MA: They are one of the best bands in the country. They are so good.

KW: They’re amazing!

MA: They rock! And they’re really nice guys. Another band from around here, Go Die Scum. They’re pretty rockin’ as well. The coast has Life Against Death, a really good Grind band. With a female singer.

KW: With a female singer?! That’s awesome.

MA: It’s ass-kickin’. They’re actually on their second female singer, but she’s really good too. But it’s a bunch of different bands, and I like different kinds of music too. Pretty well anything that’s played from the heart. God, I can listen to disco if it’s being played well and played from the heart.

KW: As long as they’re honest about it.

MA: Exactly. And you can spot it a mile away.

KW: The name ‘The DayGlo Abortions’ is pretty revered in the Canadian Punk scene. When you started the band, did you think it was going to become what it is today?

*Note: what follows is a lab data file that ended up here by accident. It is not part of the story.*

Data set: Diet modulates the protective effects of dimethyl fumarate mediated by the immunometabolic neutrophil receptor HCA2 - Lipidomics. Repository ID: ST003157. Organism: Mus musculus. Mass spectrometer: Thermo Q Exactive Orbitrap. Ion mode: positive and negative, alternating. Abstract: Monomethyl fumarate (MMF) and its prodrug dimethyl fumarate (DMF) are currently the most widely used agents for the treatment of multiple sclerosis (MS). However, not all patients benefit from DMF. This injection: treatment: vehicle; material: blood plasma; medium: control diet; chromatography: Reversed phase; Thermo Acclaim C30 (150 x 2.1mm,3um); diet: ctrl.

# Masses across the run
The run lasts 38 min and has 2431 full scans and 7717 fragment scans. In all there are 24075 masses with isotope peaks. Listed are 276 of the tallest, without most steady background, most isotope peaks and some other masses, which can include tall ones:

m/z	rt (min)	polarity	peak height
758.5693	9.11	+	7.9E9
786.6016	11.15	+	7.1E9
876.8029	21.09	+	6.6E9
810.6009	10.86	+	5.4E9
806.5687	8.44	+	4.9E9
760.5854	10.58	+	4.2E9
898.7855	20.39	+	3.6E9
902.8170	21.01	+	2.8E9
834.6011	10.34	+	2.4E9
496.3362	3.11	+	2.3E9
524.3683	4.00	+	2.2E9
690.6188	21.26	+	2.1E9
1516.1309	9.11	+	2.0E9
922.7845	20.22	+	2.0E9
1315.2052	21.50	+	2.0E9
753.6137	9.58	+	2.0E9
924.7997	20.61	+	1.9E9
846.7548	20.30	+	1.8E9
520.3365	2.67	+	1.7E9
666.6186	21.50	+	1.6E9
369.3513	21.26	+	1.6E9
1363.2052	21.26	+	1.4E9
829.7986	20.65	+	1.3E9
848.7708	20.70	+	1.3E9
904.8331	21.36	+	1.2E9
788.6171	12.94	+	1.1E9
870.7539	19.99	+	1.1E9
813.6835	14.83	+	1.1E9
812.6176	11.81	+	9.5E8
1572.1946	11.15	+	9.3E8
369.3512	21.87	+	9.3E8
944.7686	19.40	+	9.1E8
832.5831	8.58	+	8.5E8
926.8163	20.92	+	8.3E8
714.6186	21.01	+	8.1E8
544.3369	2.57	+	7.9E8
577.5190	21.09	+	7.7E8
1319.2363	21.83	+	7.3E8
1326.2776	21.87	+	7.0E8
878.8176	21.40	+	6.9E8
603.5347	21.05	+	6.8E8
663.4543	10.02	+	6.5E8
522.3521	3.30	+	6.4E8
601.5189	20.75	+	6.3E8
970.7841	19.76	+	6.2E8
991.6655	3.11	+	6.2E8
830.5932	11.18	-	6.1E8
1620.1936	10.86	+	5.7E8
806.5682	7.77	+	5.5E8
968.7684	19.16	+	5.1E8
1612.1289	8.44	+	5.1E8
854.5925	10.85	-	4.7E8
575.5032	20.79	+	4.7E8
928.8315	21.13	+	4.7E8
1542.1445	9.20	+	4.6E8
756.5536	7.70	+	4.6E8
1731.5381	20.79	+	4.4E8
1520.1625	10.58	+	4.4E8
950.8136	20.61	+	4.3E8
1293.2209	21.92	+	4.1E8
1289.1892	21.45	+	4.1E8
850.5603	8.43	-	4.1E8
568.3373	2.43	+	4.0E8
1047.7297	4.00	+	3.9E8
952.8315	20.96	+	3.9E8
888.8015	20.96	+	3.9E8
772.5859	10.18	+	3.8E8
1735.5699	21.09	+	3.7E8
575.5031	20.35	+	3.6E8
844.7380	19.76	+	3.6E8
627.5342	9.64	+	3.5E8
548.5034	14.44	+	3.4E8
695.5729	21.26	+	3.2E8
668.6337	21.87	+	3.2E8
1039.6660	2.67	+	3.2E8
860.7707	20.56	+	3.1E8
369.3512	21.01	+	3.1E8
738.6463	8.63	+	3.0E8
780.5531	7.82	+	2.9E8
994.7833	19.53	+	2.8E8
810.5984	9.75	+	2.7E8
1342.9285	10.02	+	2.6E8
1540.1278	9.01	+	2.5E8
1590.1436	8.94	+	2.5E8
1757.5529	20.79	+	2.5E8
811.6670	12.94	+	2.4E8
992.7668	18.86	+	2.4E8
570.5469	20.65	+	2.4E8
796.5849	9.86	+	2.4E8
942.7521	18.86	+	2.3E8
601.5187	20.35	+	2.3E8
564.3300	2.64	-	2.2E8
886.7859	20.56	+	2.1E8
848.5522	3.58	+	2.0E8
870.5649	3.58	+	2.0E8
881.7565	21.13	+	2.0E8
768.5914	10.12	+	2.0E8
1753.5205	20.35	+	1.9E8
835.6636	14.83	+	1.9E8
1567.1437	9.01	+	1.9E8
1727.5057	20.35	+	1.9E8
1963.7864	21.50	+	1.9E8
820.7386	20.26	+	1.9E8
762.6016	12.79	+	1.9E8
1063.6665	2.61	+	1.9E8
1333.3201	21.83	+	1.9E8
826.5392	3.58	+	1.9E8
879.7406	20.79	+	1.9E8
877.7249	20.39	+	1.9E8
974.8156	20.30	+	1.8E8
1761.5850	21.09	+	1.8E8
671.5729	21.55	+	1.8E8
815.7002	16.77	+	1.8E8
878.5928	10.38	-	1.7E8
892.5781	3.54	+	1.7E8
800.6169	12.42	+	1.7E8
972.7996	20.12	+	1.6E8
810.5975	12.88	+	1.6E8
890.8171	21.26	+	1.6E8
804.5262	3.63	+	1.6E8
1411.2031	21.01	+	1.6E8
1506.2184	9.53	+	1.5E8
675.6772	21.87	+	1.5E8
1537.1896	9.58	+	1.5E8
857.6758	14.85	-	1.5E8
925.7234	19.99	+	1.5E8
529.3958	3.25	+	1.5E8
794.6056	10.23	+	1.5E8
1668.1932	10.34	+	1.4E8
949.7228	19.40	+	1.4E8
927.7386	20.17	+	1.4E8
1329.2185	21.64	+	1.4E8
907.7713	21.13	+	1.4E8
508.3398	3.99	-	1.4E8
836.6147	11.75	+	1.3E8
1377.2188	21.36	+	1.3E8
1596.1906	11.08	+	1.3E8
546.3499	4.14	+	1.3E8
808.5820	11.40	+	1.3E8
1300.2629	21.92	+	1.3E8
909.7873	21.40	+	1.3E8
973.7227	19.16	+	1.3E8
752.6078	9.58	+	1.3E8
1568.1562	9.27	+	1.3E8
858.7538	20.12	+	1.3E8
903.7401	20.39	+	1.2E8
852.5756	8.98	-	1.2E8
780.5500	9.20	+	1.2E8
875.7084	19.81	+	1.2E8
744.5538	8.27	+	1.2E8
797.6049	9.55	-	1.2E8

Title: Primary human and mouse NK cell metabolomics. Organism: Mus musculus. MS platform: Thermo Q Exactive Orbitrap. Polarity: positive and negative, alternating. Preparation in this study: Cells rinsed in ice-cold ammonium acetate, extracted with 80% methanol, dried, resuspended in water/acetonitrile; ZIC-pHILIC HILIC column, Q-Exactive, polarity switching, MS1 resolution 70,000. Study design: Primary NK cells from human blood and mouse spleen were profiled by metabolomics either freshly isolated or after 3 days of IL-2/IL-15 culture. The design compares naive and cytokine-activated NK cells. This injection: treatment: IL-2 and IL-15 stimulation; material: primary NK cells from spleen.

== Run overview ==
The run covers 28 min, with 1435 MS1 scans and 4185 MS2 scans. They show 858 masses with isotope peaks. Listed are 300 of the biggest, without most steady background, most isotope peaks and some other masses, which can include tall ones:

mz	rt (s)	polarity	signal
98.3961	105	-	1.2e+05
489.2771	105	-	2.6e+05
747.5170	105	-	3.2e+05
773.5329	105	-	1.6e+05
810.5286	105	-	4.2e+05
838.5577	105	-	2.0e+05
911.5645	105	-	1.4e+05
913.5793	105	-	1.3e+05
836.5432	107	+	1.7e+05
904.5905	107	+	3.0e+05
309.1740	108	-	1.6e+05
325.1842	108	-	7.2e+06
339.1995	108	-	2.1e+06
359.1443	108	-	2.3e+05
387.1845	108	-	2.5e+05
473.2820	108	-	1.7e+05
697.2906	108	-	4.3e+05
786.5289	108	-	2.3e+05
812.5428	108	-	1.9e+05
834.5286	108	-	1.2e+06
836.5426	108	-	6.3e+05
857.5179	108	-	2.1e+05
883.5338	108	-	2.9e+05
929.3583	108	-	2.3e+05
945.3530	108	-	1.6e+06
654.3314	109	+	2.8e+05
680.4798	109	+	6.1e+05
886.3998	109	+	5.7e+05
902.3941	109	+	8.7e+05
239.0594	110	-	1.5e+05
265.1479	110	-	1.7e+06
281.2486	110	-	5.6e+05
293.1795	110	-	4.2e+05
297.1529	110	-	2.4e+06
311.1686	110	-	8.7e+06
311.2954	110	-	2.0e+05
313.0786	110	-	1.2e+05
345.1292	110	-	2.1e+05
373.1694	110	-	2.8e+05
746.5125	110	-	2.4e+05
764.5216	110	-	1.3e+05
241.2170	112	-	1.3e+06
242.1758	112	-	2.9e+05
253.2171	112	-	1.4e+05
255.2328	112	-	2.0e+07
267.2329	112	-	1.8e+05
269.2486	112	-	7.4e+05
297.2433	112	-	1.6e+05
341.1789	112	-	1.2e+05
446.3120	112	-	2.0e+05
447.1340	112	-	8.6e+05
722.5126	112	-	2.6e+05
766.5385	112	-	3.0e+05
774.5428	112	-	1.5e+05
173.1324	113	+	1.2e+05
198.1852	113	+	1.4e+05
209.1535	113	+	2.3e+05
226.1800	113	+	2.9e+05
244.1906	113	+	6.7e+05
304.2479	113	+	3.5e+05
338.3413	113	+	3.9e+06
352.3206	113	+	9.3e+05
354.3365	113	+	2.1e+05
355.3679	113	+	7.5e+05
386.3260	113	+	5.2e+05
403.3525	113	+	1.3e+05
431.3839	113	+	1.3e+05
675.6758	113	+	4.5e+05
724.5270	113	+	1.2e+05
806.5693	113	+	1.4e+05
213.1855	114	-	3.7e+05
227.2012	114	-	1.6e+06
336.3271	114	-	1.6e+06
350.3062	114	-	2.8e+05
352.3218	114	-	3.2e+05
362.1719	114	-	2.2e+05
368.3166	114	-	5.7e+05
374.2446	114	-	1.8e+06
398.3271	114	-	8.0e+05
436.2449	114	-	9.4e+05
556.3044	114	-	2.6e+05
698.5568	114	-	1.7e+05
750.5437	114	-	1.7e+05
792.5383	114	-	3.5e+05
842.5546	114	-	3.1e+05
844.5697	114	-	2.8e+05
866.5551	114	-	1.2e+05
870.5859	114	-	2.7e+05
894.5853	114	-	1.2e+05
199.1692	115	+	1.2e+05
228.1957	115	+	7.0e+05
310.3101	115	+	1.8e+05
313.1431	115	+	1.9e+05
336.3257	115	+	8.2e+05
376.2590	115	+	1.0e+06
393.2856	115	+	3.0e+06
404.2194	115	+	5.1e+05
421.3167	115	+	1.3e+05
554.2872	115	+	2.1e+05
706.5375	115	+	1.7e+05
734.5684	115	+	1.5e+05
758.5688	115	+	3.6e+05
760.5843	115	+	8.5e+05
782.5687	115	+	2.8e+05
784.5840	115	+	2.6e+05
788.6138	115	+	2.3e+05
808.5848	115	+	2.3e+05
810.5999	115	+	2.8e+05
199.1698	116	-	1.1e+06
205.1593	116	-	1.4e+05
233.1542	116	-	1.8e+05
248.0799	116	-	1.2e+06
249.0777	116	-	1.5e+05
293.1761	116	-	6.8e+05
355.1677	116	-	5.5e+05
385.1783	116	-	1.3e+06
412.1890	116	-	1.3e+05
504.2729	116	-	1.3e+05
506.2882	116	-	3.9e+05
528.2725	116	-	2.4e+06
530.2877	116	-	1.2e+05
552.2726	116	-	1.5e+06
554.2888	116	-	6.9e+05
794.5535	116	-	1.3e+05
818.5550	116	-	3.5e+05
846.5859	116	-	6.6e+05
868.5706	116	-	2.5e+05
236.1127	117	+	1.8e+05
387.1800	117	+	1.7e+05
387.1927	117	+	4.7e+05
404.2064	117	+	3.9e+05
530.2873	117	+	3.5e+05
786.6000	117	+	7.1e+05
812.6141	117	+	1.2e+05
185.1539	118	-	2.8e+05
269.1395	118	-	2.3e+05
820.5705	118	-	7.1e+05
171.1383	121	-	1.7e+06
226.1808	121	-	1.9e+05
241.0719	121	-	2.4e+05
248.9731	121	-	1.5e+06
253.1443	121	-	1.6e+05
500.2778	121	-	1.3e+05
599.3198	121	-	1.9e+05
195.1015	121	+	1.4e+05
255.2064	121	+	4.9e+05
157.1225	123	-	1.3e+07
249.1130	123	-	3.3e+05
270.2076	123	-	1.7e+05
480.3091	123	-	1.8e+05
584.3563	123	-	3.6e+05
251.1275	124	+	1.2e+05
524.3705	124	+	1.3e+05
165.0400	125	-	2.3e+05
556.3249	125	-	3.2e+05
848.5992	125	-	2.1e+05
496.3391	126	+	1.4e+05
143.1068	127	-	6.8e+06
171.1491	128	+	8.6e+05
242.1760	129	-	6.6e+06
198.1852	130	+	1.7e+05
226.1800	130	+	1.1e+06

MA: I thought we might get publicly stoned or something. Because our first stuff was really more a parody of Punk than Punk Rock itself. My thoughts were ‘Look at all these guys spitting on each other, sticking safety pins through their noses. It’s absurd!’

KW: It can be.

MA: It’s a f**kin’ fashion show when it gets down to stuff like that. And yeah, I didn’t expect to be super popular or anything like that. But I used to crack jokes at how what’s ‘unacceptable today’ will be common place. And it’s kinda funny how it turned out to be true. Everybody used to hate when we were starting out, but now, it doesn’t seem like anyone has a bad thing to say about the DayGlos anywhere. Now you have to something quite rash to get people going. I don’t know what you could do now, hehe.

KW: I know that the band is from British Columbia. What do you guys think of the Hamilton Punk scene?

MA: We haven’t been here in a couple of years, but we have friends in town. We have friends who have been members of the Forgotten Rebels, The Hammerboiz, and all those bands from around Hamilton.